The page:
18. SIR Alan Hoffman (ff), Michael CouttsCHF, Cameron Tate(Hf) , Ian TomkinsFP, Chris Noy HF, ali reynolds fp. Everyone loves a forward.
    You go thru these 6 not very much liked by opposition but that was due to the swags of goals and natural ability to make opponents look second rate all fantastic finishers rarely beaten in their positions.
    i love the Brenton Talbot inclusion Zurbs

  19. Matt Zurbo says

    Michael Couts was one of the best players I have ever seen, even though he played for the dreadded Lorne! Haha. One time Mark Shortis and I tried to take him out in a marking contest. We all flew, the two of us went hard. Couts landed on his feet, his back vertical to the ground, somehow, with thoise trunk like legs, rather than fall, he simply tensed and straightened, grabbing the ball as it bounced off the deck, and played on. Will never forget it. Just would not go to ground! Always landed running.
    And when he was done, coached. And when numbers were few bussed the Lorne kids around. Gace back and then some. Wrong team, great man.

  20. Malby Dangles says

    Great piece Matty. This team would be great to watch

  21. Matty, I remember my first senior game against Mazenod at Albert Park in 1993. I was 17 years old and fresh out of the Under 16s.
    I was watching the magoos and Peter Goetz came to sit next to me on the wooden bench in front of the change rooms. He was so tired and emotional (if you get my drift) that he missed the bench completely and fell on the ground. When he got up he had no idea who I was despite playing 3 practice games with me during the pre-season.
    Come game time I recall us losing by a few goals in a end to end shoot out. Goetzy kicked half a dozen and took three or four mark of the year contenders.
    Malt was clearly the best player I played with. Used to make me look good when he roved to me. He’s probably best known for tackling his own team mate when he played in the WAFL and instructing AJAX to kick the wrong way after he incorrectly thought he won the toss at North Old Boys.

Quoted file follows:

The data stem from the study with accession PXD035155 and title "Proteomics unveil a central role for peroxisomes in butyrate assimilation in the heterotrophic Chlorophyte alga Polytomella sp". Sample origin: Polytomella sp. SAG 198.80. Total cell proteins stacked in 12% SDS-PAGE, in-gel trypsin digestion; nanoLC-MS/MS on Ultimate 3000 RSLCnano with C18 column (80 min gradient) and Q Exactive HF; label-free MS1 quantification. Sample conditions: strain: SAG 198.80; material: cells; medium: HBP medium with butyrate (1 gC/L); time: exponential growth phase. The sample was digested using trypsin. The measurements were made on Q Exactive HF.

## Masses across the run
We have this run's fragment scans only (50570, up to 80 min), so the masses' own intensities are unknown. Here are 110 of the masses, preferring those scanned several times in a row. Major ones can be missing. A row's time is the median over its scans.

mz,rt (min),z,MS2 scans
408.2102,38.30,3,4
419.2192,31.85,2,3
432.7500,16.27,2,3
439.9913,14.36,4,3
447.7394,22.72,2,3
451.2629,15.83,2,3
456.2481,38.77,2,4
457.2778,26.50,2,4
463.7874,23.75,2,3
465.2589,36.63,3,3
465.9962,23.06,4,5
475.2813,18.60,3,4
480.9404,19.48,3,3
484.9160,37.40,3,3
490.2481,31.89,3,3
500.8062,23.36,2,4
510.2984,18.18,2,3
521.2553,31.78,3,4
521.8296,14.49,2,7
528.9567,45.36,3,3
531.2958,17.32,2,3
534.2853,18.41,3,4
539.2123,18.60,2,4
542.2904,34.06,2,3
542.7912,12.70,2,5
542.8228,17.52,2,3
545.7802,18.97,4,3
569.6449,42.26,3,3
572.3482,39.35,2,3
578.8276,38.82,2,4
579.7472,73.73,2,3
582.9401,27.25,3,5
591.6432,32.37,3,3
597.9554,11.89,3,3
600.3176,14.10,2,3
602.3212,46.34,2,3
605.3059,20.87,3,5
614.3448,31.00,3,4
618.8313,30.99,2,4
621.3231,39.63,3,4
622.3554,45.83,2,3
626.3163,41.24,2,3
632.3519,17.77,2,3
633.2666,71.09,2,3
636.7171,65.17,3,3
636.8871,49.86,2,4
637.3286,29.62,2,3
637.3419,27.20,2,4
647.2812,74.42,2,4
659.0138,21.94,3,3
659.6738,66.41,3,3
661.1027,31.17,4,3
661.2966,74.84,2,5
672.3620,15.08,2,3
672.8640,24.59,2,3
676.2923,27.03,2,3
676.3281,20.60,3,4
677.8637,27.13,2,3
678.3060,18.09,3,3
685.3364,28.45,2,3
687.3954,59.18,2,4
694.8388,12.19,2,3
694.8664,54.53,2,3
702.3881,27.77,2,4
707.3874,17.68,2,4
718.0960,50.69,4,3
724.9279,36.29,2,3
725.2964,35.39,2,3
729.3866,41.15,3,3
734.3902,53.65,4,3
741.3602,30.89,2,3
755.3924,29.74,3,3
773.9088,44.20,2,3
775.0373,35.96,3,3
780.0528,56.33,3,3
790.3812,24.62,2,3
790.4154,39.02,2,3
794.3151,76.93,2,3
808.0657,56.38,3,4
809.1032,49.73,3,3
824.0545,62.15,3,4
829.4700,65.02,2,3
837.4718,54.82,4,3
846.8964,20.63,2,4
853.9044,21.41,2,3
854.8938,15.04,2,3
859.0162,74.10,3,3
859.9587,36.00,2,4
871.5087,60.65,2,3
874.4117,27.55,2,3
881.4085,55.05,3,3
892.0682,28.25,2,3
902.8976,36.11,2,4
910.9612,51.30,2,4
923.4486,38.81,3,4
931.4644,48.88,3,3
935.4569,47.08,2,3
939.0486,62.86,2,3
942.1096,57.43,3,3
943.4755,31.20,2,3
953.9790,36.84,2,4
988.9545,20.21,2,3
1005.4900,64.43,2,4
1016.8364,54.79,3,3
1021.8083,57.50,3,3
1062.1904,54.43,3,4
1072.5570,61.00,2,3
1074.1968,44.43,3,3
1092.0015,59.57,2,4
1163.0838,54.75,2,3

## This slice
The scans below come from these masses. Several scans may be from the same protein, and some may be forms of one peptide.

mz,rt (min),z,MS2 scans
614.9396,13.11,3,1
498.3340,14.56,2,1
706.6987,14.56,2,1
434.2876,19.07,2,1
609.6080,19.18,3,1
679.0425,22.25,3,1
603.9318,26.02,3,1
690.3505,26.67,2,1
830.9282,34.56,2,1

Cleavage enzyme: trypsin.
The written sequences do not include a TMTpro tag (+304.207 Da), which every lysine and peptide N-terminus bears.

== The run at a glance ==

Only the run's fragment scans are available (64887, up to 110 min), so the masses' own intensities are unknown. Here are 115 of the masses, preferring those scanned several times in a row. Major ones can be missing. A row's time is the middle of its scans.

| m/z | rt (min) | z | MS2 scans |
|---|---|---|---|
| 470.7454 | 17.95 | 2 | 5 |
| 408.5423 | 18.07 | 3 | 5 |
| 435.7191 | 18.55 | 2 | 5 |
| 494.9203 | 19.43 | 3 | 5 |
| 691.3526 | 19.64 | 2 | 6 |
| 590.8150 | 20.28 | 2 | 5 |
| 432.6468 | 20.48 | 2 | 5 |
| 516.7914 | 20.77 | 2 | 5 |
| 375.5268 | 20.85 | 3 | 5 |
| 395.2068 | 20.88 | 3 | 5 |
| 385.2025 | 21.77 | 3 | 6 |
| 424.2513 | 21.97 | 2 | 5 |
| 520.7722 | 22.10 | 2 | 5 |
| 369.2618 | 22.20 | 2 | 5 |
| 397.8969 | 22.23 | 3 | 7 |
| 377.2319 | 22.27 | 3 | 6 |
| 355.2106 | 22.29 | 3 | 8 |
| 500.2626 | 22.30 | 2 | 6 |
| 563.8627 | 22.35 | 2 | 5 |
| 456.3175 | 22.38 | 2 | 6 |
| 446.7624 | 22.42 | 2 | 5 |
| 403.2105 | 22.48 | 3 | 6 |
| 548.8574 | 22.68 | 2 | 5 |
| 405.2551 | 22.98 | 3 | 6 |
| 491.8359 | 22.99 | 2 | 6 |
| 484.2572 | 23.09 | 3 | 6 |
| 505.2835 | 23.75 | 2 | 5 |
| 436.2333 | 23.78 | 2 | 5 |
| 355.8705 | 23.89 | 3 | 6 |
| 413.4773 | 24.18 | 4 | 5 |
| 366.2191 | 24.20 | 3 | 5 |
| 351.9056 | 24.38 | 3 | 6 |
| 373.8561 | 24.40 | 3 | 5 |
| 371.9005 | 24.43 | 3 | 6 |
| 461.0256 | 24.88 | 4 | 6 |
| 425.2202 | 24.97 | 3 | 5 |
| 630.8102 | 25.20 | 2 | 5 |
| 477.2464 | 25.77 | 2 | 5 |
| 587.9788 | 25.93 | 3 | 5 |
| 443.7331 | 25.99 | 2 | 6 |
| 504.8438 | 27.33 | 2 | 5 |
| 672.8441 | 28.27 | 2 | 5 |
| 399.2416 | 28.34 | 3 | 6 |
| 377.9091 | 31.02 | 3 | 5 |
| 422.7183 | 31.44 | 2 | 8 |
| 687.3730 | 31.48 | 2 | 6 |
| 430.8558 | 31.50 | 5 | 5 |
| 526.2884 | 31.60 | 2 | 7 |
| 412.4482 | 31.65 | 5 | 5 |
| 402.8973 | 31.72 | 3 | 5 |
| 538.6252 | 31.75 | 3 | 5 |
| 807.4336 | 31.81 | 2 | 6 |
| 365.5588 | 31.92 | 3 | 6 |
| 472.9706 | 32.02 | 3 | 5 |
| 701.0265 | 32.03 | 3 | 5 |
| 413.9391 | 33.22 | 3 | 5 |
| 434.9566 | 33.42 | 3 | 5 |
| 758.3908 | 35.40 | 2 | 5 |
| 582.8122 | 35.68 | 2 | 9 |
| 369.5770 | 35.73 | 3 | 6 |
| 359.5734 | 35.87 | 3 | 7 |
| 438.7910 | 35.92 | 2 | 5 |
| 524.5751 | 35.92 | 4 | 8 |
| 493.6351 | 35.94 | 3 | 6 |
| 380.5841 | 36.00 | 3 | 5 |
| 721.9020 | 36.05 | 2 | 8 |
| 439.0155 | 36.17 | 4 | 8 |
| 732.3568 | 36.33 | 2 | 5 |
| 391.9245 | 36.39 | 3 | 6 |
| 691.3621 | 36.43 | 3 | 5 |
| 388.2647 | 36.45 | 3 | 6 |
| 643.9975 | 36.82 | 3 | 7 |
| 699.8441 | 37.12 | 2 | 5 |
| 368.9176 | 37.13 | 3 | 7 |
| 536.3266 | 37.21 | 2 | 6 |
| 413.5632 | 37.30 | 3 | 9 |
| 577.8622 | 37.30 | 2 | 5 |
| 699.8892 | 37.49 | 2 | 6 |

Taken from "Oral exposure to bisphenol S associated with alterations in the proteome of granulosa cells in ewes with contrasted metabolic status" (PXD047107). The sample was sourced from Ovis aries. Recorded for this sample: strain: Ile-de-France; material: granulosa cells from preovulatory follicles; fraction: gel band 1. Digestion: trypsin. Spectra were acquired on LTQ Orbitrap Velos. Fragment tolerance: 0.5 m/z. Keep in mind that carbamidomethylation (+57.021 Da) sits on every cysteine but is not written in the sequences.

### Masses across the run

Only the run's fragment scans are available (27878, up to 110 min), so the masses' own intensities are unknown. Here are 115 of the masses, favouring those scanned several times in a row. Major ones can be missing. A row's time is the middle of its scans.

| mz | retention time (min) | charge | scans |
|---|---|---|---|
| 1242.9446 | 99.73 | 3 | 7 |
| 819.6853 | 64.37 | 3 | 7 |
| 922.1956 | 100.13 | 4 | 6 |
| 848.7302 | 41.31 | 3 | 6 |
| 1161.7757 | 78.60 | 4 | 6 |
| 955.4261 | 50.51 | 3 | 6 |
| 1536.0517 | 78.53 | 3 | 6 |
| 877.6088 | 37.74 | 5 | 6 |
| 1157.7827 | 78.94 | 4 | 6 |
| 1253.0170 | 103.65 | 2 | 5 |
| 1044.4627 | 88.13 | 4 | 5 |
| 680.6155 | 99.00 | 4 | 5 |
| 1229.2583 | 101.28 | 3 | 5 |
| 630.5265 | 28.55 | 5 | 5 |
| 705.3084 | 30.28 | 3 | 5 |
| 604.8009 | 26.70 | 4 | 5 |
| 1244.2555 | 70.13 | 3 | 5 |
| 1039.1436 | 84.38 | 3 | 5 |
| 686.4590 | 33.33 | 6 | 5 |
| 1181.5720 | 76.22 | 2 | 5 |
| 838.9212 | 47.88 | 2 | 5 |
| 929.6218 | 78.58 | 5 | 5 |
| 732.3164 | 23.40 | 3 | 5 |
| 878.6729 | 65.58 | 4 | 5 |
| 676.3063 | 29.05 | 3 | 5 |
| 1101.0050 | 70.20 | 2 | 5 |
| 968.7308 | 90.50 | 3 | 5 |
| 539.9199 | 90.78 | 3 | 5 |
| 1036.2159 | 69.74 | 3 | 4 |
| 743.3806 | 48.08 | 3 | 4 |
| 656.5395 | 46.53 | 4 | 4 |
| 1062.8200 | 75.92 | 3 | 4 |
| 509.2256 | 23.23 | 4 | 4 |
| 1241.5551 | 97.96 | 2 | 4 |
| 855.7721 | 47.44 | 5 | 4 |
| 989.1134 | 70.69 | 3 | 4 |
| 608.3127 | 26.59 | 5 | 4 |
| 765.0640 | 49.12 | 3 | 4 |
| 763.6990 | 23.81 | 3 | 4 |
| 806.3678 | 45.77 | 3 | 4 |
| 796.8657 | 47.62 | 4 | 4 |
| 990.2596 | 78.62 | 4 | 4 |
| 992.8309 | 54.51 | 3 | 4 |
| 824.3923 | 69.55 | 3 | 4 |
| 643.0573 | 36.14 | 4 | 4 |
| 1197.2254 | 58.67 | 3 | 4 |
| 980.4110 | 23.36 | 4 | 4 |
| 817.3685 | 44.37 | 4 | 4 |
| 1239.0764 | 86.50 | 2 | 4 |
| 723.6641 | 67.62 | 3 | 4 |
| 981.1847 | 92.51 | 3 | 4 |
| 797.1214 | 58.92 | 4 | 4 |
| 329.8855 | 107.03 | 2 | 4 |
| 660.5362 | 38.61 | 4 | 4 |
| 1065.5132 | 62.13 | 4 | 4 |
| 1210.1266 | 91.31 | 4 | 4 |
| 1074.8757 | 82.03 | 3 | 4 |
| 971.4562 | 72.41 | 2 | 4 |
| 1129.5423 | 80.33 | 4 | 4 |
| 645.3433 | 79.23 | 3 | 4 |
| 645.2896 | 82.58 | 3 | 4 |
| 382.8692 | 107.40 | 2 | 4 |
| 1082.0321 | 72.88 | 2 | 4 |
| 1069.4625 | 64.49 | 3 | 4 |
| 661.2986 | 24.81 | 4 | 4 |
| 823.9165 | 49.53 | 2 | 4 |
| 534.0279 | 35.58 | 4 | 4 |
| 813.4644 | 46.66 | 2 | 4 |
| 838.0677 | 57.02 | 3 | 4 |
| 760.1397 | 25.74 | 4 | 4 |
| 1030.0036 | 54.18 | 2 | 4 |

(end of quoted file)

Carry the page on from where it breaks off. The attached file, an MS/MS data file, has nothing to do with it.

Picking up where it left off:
22. Matt Zurbo says

    Jason! And I remember you as a great servent of the AJAX footy club! If you know how, can you see that Leon gets to see this!

    That is such a Goetz story!! Hahaha!

  23. Feathers without doubt most influential person on a footy ground. On ya Feathers

  24. Luke Reynolds says

    I was playing Under 18’s for Camperdown when Pete Featherstone was playing Seniors for them. (I think he was there for only one year?) Brilliant, dominating ruckman at Hampden league level. Was the best ruckman in the Hampden league that season.

    A year or two later was playing for South Purrumbete against Otway aty Gellibrand and was given the task of tagging Sam Harriot. Was moved off him before quarter time. He destroyed us that day, kicked 10 goals playing in the midfield. A hard, tough but extremely skilled opponent.

    Enjoyed reading your team Matt.

  25. Matt Zurbo says

    Great stories! Cheers, Luke.

  26. Malcolm Ashwood says

    Adelaide University FC had Andrew Mad Dog Muir 5 Times B and F 5 times 2nd
    All Aust Amateur Captain hard at the ball and at the body
    Egils Inches Galatvian Warhead Exocet Missile Touches Olekalns a clever elusive
    Rover in the 70s and early 80s
    The Late QC Paul Rofe a tough as nails Ruck Rover CHF who knocked back numerous approaches from SANFL Clubs and after dominating a Amateur League Carnival was approached by Richmond but preferred to concentrate on The Legal World
    For a side like this you would need a man to attack the Bar and Tap the Keg of course you could not go past BOB NEIL